The Kunstmuseum Bern has released a preliminary list that begins to itemise some of the works in their controversial Gurlitt collection. The Swiss museum has said that the prompt publication of the list was made “in the interest of transparency,” and that the institution will update the list as more information about the works is progressively unearthed.
The release comes hot on the heels of the Kunstmuseum Bern’s acceptance of artworks from the collection of Cornelius Gurlitt’s 1,300 works that had been bequeathed to the museum by German collector. Christoph Schaeublin of the Bern Art Museum told a news conference in Berlin that the museum would accept parts of the artworks bequeathed by Cornelius Gurlitt, who died in May at the age of 81.
Since the collection of almost 1,300 artworks was discovered in Gurlitt’s Munich apartment in March 2012, there has been mounting speculation in both the international media and art world as to the scope of the holdings.
Many artist’s names were rumoured, including Claude Monet, Marc Chagall, Henri Matisse, and many of others considered as “degenerate artists” by the Nazis. But the true dimensions of the Gurlitt collection is now finally beginning to see the light of day; and they are certainly not disappointing. Althought the list is still in progress it is safe to say said that it is a truly exceptional collection.
One of the earliest paintings in the collection is an oil on canvas landscape by Jan Brueghel the Elder. Other oil on canvas works of interest include a landscape by Paul Cézanne, entitled Montagne Sainte-Victoire (1897), several works by Jean-Baptiste-Camille Corot, Gustave Courbet, and also pieces by Monet, Édouard Manet, and Paul Gauguin.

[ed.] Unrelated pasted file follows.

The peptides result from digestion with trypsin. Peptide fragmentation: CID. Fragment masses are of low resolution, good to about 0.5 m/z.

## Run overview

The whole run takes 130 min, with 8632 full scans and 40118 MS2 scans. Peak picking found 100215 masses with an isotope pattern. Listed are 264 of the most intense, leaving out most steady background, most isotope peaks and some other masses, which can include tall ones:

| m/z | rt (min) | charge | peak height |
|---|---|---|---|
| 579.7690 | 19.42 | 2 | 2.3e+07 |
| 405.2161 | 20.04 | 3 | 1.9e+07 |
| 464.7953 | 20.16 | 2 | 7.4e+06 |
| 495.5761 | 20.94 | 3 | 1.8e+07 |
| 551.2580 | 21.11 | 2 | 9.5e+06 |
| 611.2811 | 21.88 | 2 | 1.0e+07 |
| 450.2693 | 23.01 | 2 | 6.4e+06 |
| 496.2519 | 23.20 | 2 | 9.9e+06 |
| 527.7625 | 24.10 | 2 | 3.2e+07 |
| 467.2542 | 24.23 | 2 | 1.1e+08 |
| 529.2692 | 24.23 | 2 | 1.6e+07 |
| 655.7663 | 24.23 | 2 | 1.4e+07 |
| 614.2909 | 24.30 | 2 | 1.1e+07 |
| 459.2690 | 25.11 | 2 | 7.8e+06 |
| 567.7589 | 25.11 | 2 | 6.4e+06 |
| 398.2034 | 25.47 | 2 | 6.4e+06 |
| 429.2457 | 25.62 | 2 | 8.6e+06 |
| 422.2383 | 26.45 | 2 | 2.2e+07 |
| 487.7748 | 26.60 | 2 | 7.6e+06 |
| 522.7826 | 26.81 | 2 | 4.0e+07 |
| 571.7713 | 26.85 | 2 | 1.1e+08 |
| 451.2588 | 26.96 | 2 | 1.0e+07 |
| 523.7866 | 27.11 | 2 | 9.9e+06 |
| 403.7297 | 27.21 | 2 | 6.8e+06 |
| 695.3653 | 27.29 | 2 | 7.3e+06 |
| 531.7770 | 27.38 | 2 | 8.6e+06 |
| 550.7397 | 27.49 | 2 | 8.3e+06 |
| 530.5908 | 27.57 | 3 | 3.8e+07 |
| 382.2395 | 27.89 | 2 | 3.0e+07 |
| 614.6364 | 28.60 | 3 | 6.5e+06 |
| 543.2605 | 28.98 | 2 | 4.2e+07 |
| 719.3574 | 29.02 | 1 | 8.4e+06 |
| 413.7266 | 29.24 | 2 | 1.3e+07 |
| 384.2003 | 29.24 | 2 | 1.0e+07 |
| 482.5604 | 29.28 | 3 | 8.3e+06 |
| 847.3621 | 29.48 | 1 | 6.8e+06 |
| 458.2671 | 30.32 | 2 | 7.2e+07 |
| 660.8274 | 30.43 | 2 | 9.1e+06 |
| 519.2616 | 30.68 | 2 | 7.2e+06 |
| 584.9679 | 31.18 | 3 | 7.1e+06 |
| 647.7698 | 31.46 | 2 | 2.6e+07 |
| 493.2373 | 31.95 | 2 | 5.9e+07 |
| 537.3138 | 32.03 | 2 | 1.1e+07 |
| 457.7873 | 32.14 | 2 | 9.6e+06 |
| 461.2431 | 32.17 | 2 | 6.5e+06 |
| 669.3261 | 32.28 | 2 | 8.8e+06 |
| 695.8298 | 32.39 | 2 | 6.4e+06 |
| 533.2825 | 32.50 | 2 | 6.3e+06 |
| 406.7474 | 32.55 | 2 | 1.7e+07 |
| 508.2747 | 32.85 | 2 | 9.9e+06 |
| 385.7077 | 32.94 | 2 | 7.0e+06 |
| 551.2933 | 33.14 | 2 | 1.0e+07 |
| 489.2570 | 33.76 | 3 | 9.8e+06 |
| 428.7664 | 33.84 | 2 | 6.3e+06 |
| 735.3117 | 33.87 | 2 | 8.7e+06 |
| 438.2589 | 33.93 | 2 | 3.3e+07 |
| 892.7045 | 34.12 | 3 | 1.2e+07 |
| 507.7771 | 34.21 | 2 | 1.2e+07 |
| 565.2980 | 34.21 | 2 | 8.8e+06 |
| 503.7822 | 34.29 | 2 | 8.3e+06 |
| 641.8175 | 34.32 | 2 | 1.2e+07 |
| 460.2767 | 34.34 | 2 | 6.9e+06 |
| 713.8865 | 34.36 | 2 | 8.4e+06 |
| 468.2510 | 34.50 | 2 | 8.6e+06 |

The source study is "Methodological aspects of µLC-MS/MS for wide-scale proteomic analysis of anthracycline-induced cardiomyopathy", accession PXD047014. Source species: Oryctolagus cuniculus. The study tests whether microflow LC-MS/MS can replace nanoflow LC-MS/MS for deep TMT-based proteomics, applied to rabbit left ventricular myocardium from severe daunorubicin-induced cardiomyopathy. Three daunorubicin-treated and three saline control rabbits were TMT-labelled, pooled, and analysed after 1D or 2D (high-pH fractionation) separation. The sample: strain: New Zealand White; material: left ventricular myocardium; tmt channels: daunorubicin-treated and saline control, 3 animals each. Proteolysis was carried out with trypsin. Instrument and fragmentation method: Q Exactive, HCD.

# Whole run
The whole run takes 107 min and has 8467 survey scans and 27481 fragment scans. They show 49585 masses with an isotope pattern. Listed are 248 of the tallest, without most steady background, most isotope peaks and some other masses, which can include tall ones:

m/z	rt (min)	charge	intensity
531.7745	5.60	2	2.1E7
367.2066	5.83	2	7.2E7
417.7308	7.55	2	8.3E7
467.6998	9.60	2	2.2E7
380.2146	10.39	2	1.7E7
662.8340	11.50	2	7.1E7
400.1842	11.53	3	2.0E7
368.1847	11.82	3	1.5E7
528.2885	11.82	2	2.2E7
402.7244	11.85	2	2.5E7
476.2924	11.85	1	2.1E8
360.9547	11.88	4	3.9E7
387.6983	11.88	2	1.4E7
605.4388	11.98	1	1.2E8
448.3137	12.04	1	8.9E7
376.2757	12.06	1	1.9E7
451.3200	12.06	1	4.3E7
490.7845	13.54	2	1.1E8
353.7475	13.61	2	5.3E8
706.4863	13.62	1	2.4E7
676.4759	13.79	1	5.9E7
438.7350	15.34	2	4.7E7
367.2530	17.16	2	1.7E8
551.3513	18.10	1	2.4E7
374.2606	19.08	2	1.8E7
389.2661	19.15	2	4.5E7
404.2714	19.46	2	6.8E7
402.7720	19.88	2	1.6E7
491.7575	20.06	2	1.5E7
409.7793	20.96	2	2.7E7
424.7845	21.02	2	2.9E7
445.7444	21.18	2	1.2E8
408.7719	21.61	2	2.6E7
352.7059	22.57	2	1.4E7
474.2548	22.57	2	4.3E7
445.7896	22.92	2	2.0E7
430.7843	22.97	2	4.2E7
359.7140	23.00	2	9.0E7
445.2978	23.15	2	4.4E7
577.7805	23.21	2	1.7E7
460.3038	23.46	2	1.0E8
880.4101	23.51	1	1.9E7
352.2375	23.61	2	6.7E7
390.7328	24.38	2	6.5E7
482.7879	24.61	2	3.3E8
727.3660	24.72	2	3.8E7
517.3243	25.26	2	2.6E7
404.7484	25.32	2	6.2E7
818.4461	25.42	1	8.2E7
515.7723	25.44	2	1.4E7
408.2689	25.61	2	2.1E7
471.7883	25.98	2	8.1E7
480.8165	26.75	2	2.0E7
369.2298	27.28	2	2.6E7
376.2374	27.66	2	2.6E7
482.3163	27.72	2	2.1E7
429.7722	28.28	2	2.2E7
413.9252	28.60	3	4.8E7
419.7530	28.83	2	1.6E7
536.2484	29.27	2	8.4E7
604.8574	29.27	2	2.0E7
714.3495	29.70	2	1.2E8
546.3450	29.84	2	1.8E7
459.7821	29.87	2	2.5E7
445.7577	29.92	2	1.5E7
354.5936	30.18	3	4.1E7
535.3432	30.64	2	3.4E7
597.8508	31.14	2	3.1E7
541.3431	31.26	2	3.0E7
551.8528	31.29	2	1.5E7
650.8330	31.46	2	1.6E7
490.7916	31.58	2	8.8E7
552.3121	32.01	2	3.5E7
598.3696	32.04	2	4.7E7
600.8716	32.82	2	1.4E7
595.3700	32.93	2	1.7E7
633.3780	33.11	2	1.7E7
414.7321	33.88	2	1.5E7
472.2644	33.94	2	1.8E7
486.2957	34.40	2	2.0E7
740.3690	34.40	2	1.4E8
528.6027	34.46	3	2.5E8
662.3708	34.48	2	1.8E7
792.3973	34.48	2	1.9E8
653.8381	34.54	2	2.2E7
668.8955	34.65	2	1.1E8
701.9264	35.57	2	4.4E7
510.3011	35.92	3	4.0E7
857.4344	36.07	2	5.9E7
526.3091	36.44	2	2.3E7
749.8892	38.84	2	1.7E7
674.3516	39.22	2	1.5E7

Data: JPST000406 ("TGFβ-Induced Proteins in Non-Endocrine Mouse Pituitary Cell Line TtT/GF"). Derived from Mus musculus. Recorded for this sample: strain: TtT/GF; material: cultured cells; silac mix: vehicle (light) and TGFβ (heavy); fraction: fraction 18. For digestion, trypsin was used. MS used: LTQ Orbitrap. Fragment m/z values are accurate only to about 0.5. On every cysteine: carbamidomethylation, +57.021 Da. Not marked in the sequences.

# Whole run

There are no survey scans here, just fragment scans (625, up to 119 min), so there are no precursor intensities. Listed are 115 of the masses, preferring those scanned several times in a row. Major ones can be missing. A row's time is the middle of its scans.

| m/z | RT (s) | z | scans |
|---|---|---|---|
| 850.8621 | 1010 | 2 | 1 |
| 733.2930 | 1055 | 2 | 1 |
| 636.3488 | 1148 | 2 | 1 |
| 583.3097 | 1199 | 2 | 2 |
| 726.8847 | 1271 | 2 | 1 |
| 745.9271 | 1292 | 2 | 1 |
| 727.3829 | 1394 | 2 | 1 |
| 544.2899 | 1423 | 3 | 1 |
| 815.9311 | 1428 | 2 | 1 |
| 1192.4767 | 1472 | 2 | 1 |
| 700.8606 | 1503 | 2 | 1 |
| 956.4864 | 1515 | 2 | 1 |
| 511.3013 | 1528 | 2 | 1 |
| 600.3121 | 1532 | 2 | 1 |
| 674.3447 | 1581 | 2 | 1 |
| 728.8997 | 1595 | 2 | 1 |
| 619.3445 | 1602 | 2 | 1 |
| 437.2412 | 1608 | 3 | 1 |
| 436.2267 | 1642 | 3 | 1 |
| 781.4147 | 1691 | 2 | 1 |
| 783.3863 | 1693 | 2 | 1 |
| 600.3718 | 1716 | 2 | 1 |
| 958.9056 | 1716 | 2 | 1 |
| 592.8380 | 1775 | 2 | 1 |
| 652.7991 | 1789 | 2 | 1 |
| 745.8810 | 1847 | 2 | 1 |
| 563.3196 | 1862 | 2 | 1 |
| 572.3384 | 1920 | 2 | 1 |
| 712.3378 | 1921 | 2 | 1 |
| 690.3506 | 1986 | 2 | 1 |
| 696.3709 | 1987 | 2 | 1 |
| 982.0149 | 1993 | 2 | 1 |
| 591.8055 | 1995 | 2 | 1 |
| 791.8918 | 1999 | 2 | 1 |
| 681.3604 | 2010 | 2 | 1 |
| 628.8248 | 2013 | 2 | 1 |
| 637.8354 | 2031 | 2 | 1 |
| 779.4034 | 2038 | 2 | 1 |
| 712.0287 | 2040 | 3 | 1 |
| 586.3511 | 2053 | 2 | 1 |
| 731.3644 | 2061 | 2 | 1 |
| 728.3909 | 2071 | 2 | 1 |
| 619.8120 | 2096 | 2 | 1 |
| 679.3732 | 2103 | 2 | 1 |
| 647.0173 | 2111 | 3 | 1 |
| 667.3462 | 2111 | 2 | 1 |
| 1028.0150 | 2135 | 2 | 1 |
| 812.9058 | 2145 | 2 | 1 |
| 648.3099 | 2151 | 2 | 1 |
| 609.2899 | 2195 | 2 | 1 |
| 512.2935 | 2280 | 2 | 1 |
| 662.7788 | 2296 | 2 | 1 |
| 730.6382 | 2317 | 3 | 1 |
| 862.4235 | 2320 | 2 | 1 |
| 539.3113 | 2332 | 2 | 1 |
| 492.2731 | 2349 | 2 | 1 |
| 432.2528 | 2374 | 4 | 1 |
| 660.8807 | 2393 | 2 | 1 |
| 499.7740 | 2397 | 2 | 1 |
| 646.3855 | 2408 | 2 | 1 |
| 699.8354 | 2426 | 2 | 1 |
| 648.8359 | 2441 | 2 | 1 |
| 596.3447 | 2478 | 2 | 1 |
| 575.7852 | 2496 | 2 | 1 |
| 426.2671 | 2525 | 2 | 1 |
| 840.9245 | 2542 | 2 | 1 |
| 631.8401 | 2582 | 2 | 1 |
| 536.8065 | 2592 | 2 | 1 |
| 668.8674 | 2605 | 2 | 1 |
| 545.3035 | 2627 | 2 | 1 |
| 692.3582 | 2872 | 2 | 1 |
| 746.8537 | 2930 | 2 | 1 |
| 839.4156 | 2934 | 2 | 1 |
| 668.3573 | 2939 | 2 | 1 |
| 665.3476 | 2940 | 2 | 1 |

There are also small works, like a half-length nude by Pierre-Auguste Renoir. The collection of works on paper is nothing short of breathtaking, and features a Paul Klee aquarelle, a group of George Grosz aquarelle and ink drawings, nudes by Ernst Ludwig Kirchner, a pastel drawing of three dancers by Edgar Degas, and a superb ink and watercolour drawing by Wassily Kandinsky.
The collection has been known colloquially as the “Munich Art Trove,” and collated by Cornelius Gurlitt’s father, Hildebrand Gurlitt. Gurlitt senior was one of four art dealers entrusted with selling so-called degenerate art during the Nazi regime’s rule. The collection includes a number high-value works from the period by Henri Matisse, Max Liebermann, Otto Dix, and Marc Chagall, among others. Originally estimated at the value of nearly £700 million – the value has dropped significantly as many pieces are believed to have been looted from Jewish families by the Nazis.
Only yesterday a Bern patron pledged a “seven-figure sum” to help the Kunstmuseum Bern create a research unit dedicated to the study and documentation of Cornelius Gurlitt’s controversial bequest that could result in further restitution of the ‘Munich Art Trove’.
Upon announcing the acceptance of the collection on Monday, Kunstmuseum Bern’s president Christoph Schäublin stated that Nazi looted artworks would not be permitted in the museum. The Swiss institution also said that it would make every effort to return any looted artworks to their rightful heirs.